The Leads Have No Money

Another reason to disqualify leads is if the lead has no money. Money is a key factor in buying decisions, and if your customer does not have any funds at all, it’s best to move on. If they do have funds, but they’re not enough for you to sell them something (or even more appropriately: if they have enough money to buy your product or service but not enough for what you are selling), then it may also be time to let this lead go.

The Lead Is Not Ready To Buy Your Product Or Service.

  • The lead is not ready to buy your product or service.
  • The lead is not ready to buy now. Don’t waste time on leads who say they want to “think about it,” and then never call back or email you again. If they were serious about buying from you, they would have done so already!
  • The lead is not ready to buy from you (or your company). This can include terms like “one-time only” or “no refunds/cancellations allowed,” which clearly indicate that this person has already made up his mind based on what he has read online about how much better other companies are than yours—and why should he trust yours over theirs?
  • The fact that a company can’t afford what we’re offering means that we’re not going to waste our time on to persuade them to make a purchase decision.

The Lead Is Happy With Their Existing Vendor.

A lead that is happy with their existing vendor is a great sign. If a lead has no interest in changing vendors, it’s highly likely they will have the same attitude towards the company you’re calling on behalf of.

A lead that is not ready to make a change in vendor or product/service can be disqualifying as well (though it’s often harder to tell). They may have money available and be ready to buy but are still trying out other options, so they won’t be interested in buying from you just yet—or ever!

There Is No Contact Decision Maker.

If you get a lead and the person on the other end of the phone is not authorized to make decisions, you should disqualify that lead. You don’t want to waste your time or theirs by trying to sell something they can’t afford or won’t use.

For example, if someone calls in saying they’re interested in buying your product but then asks if there are other options like “free shipping,” ignore them—they’re not qualified for this sales process.

You might also want to check with their contact person before getting into too much detail about what’s included in their package (if it makes sense). If that doesn’t work out either, then move on!

You Have No Good Contacts At The New Prospective Company.

You have no good contacts at the new prospective company.

You can’t sell to them if you don’t know who their decision makers are, how to reach them and what they’re looking for in a salesperson. If you’re not familiar with your prospect’s business, then it won’t be easy for you to qualify as a fit for their needs.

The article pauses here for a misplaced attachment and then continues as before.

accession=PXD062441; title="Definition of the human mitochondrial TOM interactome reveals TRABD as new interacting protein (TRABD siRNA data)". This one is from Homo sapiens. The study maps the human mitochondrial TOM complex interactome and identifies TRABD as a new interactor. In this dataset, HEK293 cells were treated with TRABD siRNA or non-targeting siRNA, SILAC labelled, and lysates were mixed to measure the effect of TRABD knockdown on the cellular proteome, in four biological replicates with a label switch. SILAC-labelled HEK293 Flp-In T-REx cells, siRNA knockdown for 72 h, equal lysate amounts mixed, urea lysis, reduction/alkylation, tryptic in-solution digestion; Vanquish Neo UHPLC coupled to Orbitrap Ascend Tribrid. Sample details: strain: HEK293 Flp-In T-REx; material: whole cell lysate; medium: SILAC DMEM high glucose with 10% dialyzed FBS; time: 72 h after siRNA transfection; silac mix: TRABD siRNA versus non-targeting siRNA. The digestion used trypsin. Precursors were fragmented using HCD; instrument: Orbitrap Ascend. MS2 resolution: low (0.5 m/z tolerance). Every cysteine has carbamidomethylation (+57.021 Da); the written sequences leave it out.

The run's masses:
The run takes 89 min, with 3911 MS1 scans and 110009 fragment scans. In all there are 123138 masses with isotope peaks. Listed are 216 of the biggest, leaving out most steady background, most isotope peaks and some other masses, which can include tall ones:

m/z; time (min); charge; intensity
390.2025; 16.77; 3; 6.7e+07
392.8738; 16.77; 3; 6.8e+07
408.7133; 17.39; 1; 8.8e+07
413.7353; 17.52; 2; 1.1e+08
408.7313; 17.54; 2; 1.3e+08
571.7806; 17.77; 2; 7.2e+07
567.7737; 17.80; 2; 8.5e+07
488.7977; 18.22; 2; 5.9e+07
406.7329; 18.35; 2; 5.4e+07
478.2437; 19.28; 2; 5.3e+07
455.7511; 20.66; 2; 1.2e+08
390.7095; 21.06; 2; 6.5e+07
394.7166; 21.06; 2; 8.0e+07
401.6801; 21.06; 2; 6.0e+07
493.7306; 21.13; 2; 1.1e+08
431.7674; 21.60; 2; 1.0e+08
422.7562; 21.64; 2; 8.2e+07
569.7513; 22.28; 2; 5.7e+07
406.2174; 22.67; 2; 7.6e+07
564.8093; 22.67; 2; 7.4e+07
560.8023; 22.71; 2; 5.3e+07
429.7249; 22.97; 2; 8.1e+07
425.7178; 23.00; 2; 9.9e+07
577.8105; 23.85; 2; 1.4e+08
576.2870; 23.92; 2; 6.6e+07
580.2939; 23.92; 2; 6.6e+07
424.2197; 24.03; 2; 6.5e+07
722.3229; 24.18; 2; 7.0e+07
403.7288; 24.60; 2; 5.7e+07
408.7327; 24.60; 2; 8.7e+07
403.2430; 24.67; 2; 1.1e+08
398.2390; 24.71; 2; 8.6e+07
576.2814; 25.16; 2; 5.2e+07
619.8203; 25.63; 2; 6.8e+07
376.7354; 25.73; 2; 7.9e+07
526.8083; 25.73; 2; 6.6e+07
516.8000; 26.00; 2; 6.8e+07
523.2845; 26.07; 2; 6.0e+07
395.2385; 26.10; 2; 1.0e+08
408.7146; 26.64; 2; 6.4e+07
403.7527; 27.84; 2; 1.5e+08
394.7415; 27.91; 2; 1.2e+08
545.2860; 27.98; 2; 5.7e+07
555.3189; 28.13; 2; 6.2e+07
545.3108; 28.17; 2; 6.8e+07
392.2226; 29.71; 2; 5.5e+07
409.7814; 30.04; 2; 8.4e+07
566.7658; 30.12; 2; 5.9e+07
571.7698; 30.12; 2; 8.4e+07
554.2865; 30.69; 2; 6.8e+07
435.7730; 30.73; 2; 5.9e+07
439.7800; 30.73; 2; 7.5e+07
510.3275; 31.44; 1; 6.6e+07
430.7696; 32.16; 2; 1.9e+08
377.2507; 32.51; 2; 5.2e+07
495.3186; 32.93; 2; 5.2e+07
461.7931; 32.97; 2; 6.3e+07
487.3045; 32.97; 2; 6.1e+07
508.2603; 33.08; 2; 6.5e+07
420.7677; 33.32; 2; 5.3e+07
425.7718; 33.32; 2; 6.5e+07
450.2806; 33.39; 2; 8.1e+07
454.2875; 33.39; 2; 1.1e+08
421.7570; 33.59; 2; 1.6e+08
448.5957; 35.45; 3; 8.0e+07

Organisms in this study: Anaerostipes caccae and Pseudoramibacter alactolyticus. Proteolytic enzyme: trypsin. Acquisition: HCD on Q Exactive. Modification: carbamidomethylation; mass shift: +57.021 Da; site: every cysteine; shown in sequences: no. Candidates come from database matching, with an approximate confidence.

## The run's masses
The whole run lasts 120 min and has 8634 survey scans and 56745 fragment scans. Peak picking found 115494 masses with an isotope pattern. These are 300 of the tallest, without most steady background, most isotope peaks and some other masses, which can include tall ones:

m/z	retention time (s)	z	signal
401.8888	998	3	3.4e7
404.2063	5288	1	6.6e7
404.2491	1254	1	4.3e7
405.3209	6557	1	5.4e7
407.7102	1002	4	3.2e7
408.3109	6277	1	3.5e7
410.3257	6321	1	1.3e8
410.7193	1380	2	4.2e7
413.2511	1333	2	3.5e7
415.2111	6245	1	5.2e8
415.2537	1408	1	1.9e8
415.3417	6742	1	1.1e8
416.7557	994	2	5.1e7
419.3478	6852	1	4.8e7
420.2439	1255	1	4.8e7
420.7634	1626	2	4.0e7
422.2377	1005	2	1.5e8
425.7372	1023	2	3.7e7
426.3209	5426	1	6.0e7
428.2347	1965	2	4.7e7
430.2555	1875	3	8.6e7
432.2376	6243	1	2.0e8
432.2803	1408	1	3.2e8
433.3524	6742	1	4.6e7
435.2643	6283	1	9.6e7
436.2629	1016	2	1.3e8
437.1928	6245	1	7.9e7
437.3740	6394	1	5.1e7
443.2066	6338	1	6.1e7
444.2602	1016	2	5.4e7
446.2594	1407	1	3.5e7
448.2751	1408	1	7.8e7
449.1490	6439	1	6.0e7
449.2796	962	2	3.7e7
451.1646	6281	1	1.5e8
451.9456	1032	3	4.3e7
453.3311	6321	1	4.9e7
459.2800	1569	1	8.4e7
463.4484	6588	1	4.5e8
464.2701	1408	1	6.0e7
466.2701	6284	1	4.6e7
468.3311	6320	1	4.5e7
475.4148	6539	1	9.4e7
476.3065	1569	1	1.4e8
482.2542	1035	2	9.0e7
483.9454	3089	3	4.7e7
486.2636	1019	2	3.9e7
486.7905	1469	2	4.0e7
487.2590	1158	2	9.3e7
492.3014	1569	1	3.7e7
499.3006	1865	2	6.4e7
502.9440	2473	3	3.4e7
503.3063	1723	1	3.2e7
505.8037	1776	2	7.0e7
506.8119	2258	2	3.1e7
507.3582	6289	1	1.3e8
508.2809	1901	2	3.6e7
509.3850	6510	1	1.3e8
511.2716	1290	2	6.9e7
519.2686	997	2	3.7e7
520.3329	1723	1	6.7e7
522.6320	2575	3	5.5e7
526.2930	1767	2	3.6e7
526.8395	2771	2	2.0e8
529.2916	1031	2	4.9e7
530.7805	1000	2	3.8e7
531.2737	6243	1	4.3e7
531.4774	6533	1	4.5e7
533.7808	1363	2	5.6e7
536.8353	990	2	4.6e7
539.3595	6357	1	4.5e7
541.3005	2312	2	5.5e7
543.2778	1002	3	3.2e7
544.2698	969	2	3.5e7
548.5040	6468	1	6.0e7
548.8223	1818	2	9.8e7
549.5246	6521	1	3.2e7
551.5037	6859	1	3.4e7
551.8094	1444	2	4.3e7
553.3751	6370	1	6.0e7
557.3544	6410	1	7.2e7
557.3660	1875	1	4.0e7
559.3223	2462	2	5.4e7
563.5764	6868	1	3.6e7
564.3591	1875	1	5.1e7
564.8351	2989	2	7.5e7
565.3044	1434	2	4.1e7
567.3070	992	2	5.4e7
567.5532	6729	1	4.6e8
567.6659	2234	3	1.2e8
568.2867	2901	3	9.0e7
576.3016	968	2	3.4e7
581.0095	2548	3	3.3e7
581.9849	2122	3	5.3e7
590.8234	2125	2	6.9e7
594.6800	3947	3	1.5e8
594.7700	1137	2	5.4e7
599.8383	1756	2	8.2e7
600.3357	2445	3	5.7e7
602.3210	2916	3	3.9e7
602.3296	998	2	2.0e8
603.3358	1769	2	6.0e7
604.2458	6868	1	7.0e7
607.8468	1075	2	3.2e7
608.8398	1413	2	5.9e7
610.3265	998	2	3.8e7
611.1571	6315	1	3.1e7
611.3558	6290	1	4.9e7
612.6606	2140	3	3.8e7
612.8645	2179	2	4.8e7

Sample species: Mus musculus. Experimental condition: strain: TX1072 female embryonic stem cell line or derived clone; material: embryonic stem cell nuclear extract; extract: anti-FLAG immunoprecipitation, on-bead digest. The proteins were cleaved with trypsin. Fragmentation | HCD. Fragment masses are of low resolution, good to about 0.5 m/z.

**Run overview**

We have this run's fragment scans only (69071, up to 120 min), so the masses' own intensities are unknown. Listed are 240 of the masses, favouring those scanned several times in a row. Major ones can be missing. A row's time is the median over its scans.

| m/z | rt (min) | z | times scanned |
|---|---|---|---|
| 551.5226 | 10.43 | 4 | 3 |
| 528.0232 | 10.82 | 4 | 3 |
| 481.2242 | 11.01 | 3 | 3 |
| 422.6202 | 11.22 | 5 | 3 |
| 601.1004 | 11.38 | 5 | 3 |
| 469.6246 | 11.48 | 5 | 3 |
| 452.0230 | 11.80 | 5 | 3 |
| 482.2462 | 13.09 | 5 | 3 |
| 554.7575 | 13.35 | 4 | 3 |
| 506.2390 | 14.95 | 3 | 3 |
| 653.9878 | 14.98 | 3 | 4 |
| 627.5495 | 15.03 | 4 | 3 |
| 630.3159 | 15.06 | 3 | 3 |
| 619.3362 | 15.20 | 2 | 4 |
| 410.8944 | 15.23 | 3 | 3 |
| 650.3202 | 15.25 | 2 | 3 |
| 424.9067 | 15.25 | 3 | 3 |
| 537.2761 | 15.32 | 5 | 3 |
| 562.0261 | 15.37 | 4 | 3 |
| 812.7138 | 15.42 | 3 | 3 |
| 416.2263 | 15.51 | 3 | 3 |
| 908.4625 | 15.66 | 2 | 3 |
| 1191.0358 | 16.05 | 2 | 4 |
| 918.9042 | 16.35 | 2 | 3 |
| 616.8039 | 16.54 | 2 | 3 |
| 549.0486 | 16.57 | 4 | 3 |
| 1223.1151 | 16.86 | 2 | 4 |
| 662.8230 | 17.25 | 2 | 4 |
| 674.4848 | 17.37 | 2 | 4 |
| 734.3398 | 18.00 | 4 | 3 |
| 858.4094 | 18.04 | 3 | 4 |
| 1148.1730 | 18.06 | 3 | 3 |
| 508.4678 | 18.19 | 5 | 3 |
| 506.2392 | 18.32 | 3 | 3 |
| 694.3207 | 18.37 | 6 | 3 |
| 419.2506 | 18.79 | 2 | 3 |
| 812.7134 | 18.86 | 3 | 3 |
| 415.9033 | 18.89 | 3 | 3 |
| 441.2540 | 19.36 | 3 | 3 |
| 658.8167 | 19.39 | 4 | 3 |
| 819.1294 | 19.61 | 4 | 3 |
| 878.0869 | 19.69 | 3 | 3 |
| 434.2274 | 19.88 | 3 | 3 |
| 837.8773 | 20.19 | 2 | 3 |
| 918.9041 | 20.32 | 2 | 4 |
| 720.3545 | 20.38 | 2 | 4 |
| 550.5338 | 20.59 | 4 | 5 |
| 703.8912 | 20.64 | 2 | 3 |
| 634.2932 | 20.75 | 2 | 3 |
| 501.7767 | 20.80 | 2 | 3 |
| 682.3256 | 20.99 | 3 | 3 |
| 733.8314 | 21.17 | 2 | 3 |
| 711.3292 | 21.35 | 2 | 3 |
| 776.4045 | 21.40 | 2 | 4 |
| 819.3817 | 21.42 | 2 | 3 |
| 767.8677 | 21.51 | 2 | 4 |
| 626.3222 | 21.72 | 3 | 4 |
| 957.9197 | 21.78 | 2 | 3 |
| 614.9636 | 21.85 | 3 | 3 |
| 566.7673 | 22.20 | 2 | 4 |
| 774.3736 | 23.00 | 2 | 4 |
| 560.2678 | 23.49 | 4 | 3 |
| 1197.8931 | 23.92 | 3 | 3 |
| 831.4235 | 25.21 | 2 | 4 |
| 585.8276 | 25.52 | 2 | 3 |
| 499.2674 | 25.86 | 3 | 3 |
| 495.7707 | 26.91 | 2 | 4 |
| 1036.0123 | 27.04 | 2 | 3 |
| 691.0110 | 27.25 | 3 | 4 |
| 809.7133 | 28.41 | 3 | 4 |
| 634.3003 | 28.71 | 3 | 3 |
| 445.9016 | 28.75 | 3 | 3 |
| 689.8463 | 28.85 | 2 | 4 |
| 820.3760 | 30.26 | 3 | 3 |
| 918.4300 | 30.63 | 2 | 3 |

Know When To Disqualify Sales Prospects

When it comes to sales, you have to know when and how to disqualify leads.

Disqualifying a lead means that they are not a good fit for your company or product, either because they do not have the money to purchase what you’re selling or because their size doesn’t match up with your ideal customer profile. Even though these prospects may be qualified on all other fronts—they may even have excellent contact information and relevant background information—you can’t sell them something if they don’t fit into one of these categories:

  • They don’t meet size criteria (i.e., they’re too large)
  • They’re too small (i.e., too small)
  • They don’t have enough budget for the product They don’t want to buy from you (i.e., they’re not a good fit) They’re not in your ideal customer profile (i.e., they don’t meet all of your criteria)

The Lead is not Ready to Buy

A lead has already expressed interest in your product or service. You’re excited, but there are many considerations to make before you can count them as a qualified lead. One of the most important is their buying process.

Once you have a sense of their buying process and decision timeline, you can identify potential obstacles to closing a deal with them. For example, if it takes six months for a particular type of decision maker at an organization to buy in before decisions are made and implemented, then it will likely take over two years for that organization to complete the entire cycle from first contact with you until purchase (assuming no delays).

All of these are valid reasons to disqualify a lead. You should feel confident that the leads you select to follow up with are not only qualified but also likely to convert into paying customers.

The best way to avoid disqualifying leads is by following the simple rules of good sales. Never give up on a lead, even if it seems hopeless. There are times when leads won’t be a fit for your product or service, but they’re still worth pursuing and educating. In this case, at least consider adding them as future customers anyway so that you can learn what their needs are before moving forward with making any changes in terms of pricing or services offered by your business!

What are BANT Qualified Leads?